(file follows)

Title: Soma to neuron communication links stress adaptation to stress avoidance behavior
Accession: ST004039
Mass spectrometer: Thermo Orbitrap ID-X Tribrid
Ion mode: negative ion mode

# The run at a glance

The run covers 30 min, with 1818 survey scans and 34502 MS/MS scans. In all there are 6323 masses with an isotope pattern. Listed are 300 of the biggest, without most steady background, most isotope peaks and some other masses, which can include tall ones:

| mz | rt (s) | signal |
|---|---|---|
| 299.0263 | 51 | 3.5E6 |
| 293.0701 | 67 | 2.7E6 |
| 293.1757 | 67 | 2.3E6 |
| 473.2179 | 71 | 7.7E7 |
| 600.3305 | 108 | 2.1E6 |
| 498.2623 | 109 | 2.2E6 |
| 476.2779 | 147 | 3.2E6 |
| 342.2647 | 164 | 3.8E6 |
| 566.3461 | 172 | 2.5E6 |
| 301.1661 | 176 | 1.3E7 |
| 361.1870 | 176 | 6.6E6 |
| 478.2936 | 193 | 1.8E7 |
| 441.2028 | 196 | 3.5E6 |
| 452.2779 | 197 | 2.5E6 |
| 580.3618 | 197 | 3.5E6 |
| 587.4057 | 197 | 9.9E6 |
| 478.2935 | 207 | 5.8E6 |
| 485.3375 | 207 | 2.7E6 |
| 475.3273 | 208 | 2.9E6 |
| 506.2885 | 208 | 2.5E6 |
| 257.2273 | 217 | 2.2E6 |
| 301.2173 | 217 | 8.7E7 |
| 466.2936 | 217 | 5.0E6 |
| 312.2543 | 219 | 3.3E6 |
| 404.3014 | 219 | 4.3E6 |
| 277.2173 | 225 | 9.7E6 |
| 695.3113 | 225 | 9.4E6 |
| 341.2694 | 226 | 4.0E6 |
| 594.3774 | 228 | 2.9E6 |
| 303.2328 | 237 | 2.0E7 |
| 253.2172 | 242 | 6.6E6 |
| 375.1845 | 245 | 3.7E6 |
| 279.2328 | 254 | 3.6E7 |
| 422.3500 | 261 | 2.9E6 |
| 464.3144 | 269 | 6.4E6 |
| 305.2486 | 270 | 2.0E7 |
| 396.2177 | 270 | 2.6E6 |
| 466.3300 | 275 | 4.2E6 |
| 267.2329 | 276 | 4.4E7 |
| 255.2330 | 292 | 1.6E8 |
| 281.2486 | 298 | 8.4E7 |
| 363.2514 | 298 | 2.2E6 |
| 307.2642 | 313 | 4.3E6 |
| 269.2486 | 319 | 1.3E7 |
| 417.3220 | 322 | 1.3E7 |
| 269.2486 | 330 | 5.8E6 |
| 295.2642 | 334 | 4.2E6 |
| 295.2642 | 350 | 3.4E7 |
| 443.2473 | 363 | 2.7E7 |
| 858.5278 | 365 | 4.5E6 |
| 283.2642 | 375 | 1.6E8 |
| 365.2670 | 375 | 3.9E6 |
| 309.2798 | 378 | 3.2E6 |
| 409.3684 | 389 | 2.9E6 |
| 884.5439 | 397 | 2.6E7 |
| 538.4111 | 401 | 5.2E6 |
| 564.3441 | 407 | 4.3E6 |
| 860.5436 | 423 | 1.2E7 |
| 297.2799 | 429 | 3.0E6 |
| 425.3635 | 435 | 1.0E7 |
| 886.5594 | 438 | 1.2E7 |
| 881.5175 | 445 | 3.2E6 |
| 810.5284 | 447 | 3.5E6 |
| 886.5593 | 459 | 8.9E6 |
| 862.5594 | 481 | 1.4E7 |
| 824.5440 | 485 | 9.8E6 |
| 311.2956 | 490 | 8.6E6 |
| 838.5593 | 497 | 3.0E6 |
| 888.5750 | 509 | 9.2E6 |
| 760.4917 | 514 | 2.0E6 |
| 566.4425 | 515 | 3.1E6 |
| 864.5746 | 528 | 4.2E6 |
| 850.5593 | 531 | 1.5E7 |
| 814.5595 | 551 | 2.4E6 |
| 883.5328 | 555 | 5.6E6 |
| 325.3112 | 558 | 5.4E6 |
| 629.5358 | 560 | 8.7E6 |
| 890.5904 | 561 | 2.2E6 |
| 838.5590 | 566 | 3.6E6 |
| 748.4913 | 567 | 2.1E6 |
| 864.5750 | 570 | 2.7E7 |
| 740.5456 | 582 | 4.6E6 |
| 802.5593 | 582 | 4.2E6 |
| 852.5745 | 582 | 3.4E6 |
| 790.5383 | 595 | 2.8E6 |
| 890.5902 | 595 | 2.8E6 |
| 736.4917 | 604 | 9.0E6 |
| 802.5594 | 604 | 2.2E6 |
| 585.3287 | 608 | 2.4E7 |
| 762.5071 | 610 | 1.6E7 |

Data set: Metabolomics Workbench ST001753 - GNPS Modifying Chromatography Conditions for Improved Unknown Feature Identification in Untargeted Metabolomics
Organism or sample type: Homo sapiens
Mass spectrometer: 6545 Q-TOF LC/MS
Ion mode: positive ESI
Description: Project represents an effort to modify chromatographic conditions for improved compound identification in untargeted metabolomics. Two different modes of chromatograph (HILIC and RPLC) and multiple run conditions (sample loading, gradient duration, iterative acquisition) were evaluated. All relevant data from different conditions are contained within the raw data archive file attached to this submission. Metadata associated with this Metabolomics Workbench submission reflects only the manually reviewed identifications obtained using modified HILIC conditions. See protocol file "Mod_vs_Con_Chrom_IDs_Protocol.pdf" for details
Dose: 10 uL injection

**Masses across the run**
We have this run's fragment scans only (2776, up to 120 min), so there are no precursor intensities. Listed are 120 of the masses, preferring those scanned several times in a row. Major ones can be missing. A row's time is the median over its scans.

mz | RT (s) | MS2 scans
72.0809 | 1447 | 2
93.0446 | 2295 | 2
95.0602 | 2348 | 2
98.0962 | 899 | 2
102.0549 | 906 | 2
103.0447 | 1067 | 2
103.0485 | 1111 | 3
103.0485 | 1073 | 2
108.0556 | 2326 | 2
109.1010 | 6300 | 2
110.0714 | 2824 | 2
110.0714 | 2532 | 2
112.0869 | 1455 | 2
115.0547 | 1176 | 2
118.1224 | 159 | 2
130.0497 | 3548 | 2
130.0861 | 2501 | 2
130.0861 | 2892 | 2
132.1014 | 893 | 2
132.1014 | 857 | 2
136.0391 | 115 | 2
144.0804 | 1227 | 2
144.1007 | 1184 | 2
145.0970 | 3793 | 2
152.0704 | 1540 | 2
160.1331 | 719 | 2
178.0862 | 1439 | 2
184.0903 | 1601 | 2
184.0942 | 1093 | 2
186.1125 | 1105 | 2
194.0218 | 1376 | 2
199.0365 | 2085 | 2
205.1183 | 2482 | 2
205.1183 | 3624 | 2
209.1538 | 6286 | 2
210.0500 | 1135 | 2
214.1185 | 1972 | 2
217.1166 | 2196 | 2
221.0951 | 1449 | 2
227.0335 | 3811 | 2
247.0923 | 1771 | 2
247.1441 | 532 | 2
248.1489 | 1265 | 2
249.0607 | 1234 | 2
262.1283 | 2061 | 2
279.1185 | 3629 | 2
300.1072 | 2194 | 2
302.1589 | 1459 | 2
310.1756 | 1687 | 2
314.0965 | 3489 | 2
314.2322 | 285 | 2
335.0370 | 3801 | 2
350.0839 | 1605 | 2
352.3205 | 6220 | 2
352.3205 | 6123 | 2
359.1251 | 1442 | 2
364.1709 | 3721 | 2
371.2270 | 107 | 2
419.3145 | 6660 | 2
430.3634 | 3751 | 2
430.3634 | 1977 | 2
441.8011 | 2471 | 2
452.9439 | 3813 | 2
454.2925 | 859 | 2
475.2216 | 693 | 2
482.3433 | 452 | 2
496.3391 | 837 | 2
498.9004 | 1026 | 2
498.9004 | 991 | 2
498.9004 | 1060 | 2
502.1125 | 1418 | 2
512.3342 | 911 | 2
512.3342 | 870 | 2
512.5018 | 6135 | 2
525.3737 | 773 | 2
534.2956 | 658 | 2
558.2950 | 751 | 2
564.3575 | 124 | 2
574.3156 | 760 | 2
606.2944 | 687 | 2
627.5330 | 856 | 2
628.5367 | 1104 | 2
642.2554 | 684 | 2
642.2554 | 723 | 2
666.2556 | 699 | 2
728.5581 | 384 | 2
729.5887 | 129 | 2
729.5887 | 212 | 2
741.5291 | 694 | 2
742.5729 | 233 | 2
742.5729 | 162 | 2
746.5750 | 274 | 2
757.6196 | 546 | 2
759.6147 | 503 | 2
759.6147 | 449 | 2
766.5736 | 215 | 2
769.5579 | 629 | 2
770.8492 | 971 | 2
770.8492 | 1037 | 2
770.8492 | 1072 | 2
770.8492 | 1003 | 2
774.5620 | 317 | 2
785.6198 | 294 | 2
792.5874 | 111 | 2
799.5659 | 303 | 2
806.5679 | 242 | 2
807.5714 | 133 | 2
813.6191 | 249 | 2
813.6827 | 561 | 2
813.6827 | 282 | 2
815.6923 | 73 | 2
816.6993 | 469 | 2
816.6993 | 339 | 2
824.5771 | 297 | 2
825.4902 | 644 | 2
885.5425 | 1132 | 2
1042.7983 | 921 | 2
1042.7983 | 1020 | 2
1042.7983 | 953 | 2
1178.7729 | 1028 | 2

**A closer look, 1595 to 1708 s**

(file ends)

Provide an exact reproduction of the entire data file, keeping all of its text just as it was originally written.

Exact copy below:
Title: Soma to neuron communication links stress adaptation to stress avoidance behavior
Accession: ST004039
Mass spectrometer: Thermo Orbitrap ID-X Tribrid
Ion mode: negative ion mode

# The run at a glance

The run covers 30 min, with 1818 survey scans and 34502 MS/MS scans. In all there are 6323 masses with an isotope pattern. Listed are 300 of the biggest, without most steady background, most isotope peaks and some other masses, which can include tall ones:

| mz | rt (s) | signal |
|---|---|---|
| 299.0263 | 51 | 3.5E6 |
| 293.0701 | 67 | 2.7E6 |
| 293.1757 | 67 | 2.3E6 |
| 473.2179 | 71 | 7.7E7 |
| 600.3305 | 108 | 2.1E6 |
| 498.2623 | 109 | 2.2E6 |
| 476.2779 | 147 | 3.2E6 |
| 342.2647 | 164 | 3.8E6 |
| 566.3461 | 172 | 2.5E6 |
| 301.1661 | 176 | 1.3E7 |
| 361.1870 | 176 | 6.6E6 |
| 478.2936 | 193 | 1.8E7 |
| 441.2028 | 196 | 3.5E6 |
| 452.2779 | 197 | 2.5E6 |
| 580.3618 | 197 | 3.5E6 |
| 587.4057 | 197 | 9.9E6 |
| 478.2935 | 207 | 5.8E6 |
| 485.3375 | 207 | 2.7E6 |
| 475.3273 | 208 | 2.9E6 |
| 506.2885 | 208 | 2.5E6 |
| 257.2273 | 217 | 2.2E6 |
| 301.2173 | 217 | 8.7E7 |
| 466.2936 | 217 | 5.0E6 |
| 312.2543 | 219 | 3.3E6 |
| 404.3014 | 219 | 4.3E6 |
| 277.2173 | 225 | 9.7E6 |
| 695.3113 | 225 | 9.4E6 |
| 341.2694 | 226 | 4.0E6 |
| 594.3774 | 228 | 2.9E6 |
| 303.2328 | 237 | 2.0E7 |
| 253.2172 | 242 | 6.6E6 |
| 375.1845 | 245 | 3.7E6 |
| 279.2328 | 254 | 3.6E7 |
| 422.3500 | 261 | 2.9E6 |
| 464.3144 | 269 | 6.4E6 |
| 305.2486 | 270 | 2.0E7 |
| 396.2177 | 270 | 2.6E6 |
| 466.3300 | 275 | 4.2E6 |
| 267.2329 | 276 | 4.4E7 |
| 255.2330 | 292 | 1.6E8 |
| 281.2486 | 298 | 8.4E7 |
| 363.2514 | 298 | 2.2E6 |
| 307.2642 | 313 | 4.3E6 |
| 269.2486 | 319 | 1.3E7 |
| 417.3220 | 322 | 1.3E7 |
| 269.2486 | 330 | 5.8E6 |
| 295.2642 | 334 | 4.2E6 |
| 295.2642 | 350 | 3.4E7 |
| 443.2473 | 363 | 2.7E7 |
| 858.5278 | 365 | 4.5E6 |
| 283.2642 | 375 | 1.6E8 |
| 365.2670 | 375 | 3.9E6 |
| 309.2798 | 378 | 3.2E6 |
| 409.3684 | 389 | 2.9E6 |
| 884.5439 | 397 | 2.6E7 |
| 538.4111 | 401 | 5.2E6 |
| 564.3441 | 407 | 4.3E6 |
| 860.5436 | 423 | 1.2E7 |
| 297.2799 | 429 | 3.0E6 |
| 425.3635 | 435 | 1.0E7 |
| 886.5594 | 438 | 1.2E7 |
| 881.5175 | 445 | 3.2E6 |
| 810.5284 | 447 | 3.5E6 |
| 886.5593 | 459 | 8.9E6 |
| 862.5594 | 481 | 1.4E7 |
| 824.5440 | 485 | 9.8E6 |
| 311.2956 | 490 | 8.6E6 |
| 838.5593 | 497 | 3.0E6 |
| 888.5750 | 509 | 9.2E6 |
| 760.4917 | 514 | 2.0E6 |
| 566.4425 | 515 | 3.1E6 |
| 864.5746 | 528 | 4.2E6 |
| 850.5593 | 531 | 1.5E7 |
| 814.5595 | 551 | 2.4E6 |
| 883.5328 | 555 | 5.6E6 |
| 325.3112 | 558 | 5.4E6 |
| 629.5358 | 560 | 8.7E6 |
| 890.5904 | 561 | 2.2E6 |
| 838.5590 | 566 | 3.6E6 |
| 748.4913 | 567 | 2.1E6 |
| 864.5750 | 570 | 2.7E7 |
| 740.5456 | 582 | 4.6E6 |
| 802.5593 | 582 | 4.2E6 |
| 852.5745 | 582 | 3.4E6 |
| 790.5383 | 595 | 2.8E6 |
| 890.5902 | 595 | 2.8E6 |
| 736.4917 | 604 | 9.0E6 |
| 802.5594 | 604 | 2.2E6 |
| 585.3287 | 608 | 2.4E7 |
| 762.5071 | 610 | 1.6E7 |

Data set: Metabolomics Workbench ST001753 - GNPS Modifying Chromatography Conditions for Improved Unknown Feature Identification in Untargeted Metabolomics
Organism or sample type: Homo sapiens
Mass spectrometer: 6545 Q-TOF LC/MS
Ion mode: positive ESI
Description: Project represents an effort to modify chromatographic conditions for improved compound identification in untargeted metabolomics. Two different modes of chromatograph (HILIC and RPLC) and multiple run conditions (sample loading, gradient duration, iterative acquisition) were evaluated. All relevant data from different conditions are contained within the raw data archive file attached to this submission. Metadata associated with this Metabolomics Workbench submission reflects only the manually reviewed identifications obtained using modified HILIC conditions. See protocol file "Mod_vs_Con_Chrom_IDs_Protocol.pdf" for details
Dose: 10 uL injection

**Masses across the run**
We have this run's fragment scans only (2776, up to 120 min), so there are no precursor intensities. Listed are 120 of the masses, preferring those scanned several times in a row. Major ones can be missing. A row's time is the median over its scans.

mz | RT (s) | MS2 scans
72.0809 | 1447 | 2
93.0446 | 2295 | 2
95.0602 | 2348 | 2
98.0962 | 899 | 2
102.0549 | 906 | 2
103.0447 | 1067 | 2
103.0485 | 1111 | 3
103.0485 | 1073 | 2
108.0556 | 2326 | 2
109.1010 | 6300 | 2
110.0714 | 2824 | 2
110.0714 | 2532 | 2
112.0869 | 1455 | 2
115.0547 | 1176 | 2
118.1224 | 159 | 2
130.0497 | 3548 | 2
130.0861 | 2501 | 2
130.0861 | 2892 | 2
132.1014 | 893 | 2
132.1014 | 857 | 2
136.0391 | 115 | 2
144.0804 | 1227 | 2
144.1007 | 1184 | 2
145.0970 | 3793 | 2
152.0704 | 1540 | 2
160.1331 | 719 | 2
178.0862 | 1439 | 2
184.0903 | 1601 | 2
184.0942 | 1093 | 2
186.1125 | 1105 | 2
194.0218 | 1376 | 2
199.0365 | 2085 | 2
205.1183 | 2482 | 2
205.1183 | 3624 | 2
209.1538 | 6286 | 2
210.0500 | 1135 | 2
214.1185 | 1972 | 2
217.1166 | 2196 | 2
221.0951 | 1449 | 2
227.0335 | 3811 | 2
247.0923 | 1771 | 2
247.1441 | 532 | 2
248.1489 | 1265 | 2
249.0607 | 1234 | 2
262.1283 | 2061 | 2
279.1185 | 3629 | 2
300.1072 | 2194 | 2
302.1589 | 1459 | 2
310.1756 | 1687 | 2
314.0965 | 3489 | 2
314.2322 | 285 | 2
335.0370 | 3801 | 2
350.0839 | 1605 | 2
352.3205 | 6220 | 2
352.3205 | 6123 | 2
359.1251 | 1442 | 2
364.1709 | 3721 | 2
371.2270 | 107 | 2
419.3145 | 6660 | 2
430.3634 | 3751 | 2
430.3634 | 1977 | 2
441.8011 | 2471 | 2
452.9439 | 3813 | 2
454.2925 | 859 | 2
475.2216 | 693 | 2
482.3433 | 452 | 2
496.3391 | 837 | 2
498.9004 | 1026 | 2
498.9004 | 991 | 2
498.9004 | 1060 | 2
502.1125 | 1418 | 2
512.3342 | 911 | 2
512.3342 | 870 | 2
512.5018 | 6135 | 2
525.3737 | 773 | 2
534.2956 | 658 | 2
558.2950 | 751 | 2
564.3575 | 124 | 2
574.3156 | 760 | 2
606.2944 | 687 | 2
627.5330 | 856 | 2
628.5367 | 1104 | 2
642.2554 | 684 | 2
642.2554 | 723 | 2
666.2556 | 699 | 2
728.5581 | 384 | 2
729.5887 | 129 | 2
729.5887 | 212 | 2
741.5291 | 694 | 2
742.5729 | 233 | 2
742.5729 | 162 | 2
746.5750 | 274 | 2
757.6196 | 546 | 2
759.6147 | 503 | 2
759.6147 | 449 | 2
766.5736 | 215 | 2
769.5579 | 629 | 2
770.8492 | 971 | 2
770.8492 | 1037 | 2
770.8492 | 1072 | 2
770.8492 | 1003 | 2
774.5620 | 317 | 2
785.6198 | 294 | 2
792.5874 | 111 | 2
799.5659 | 303 | 2
806.5679 | 242 | 2
807.5714 | 133 | 2
813.6191 | 249 | 2
813.6827 | 561 | 2
813.6827 | 282 | 2
815.6923 | 73 | 2
816.6993 | 469 | 2
816.6993 | 339 | 2
824.5771 | 297 | 2
825.4902 | 644 | 2
885.5425 | 1132 | 2
1042.7983 | 921 | 2
1042.7983 | 1020 | 2
1042.7983 | 953 | 2
1178.7729 | 1028 | 2

**A closer look, 1595 to 1708 s**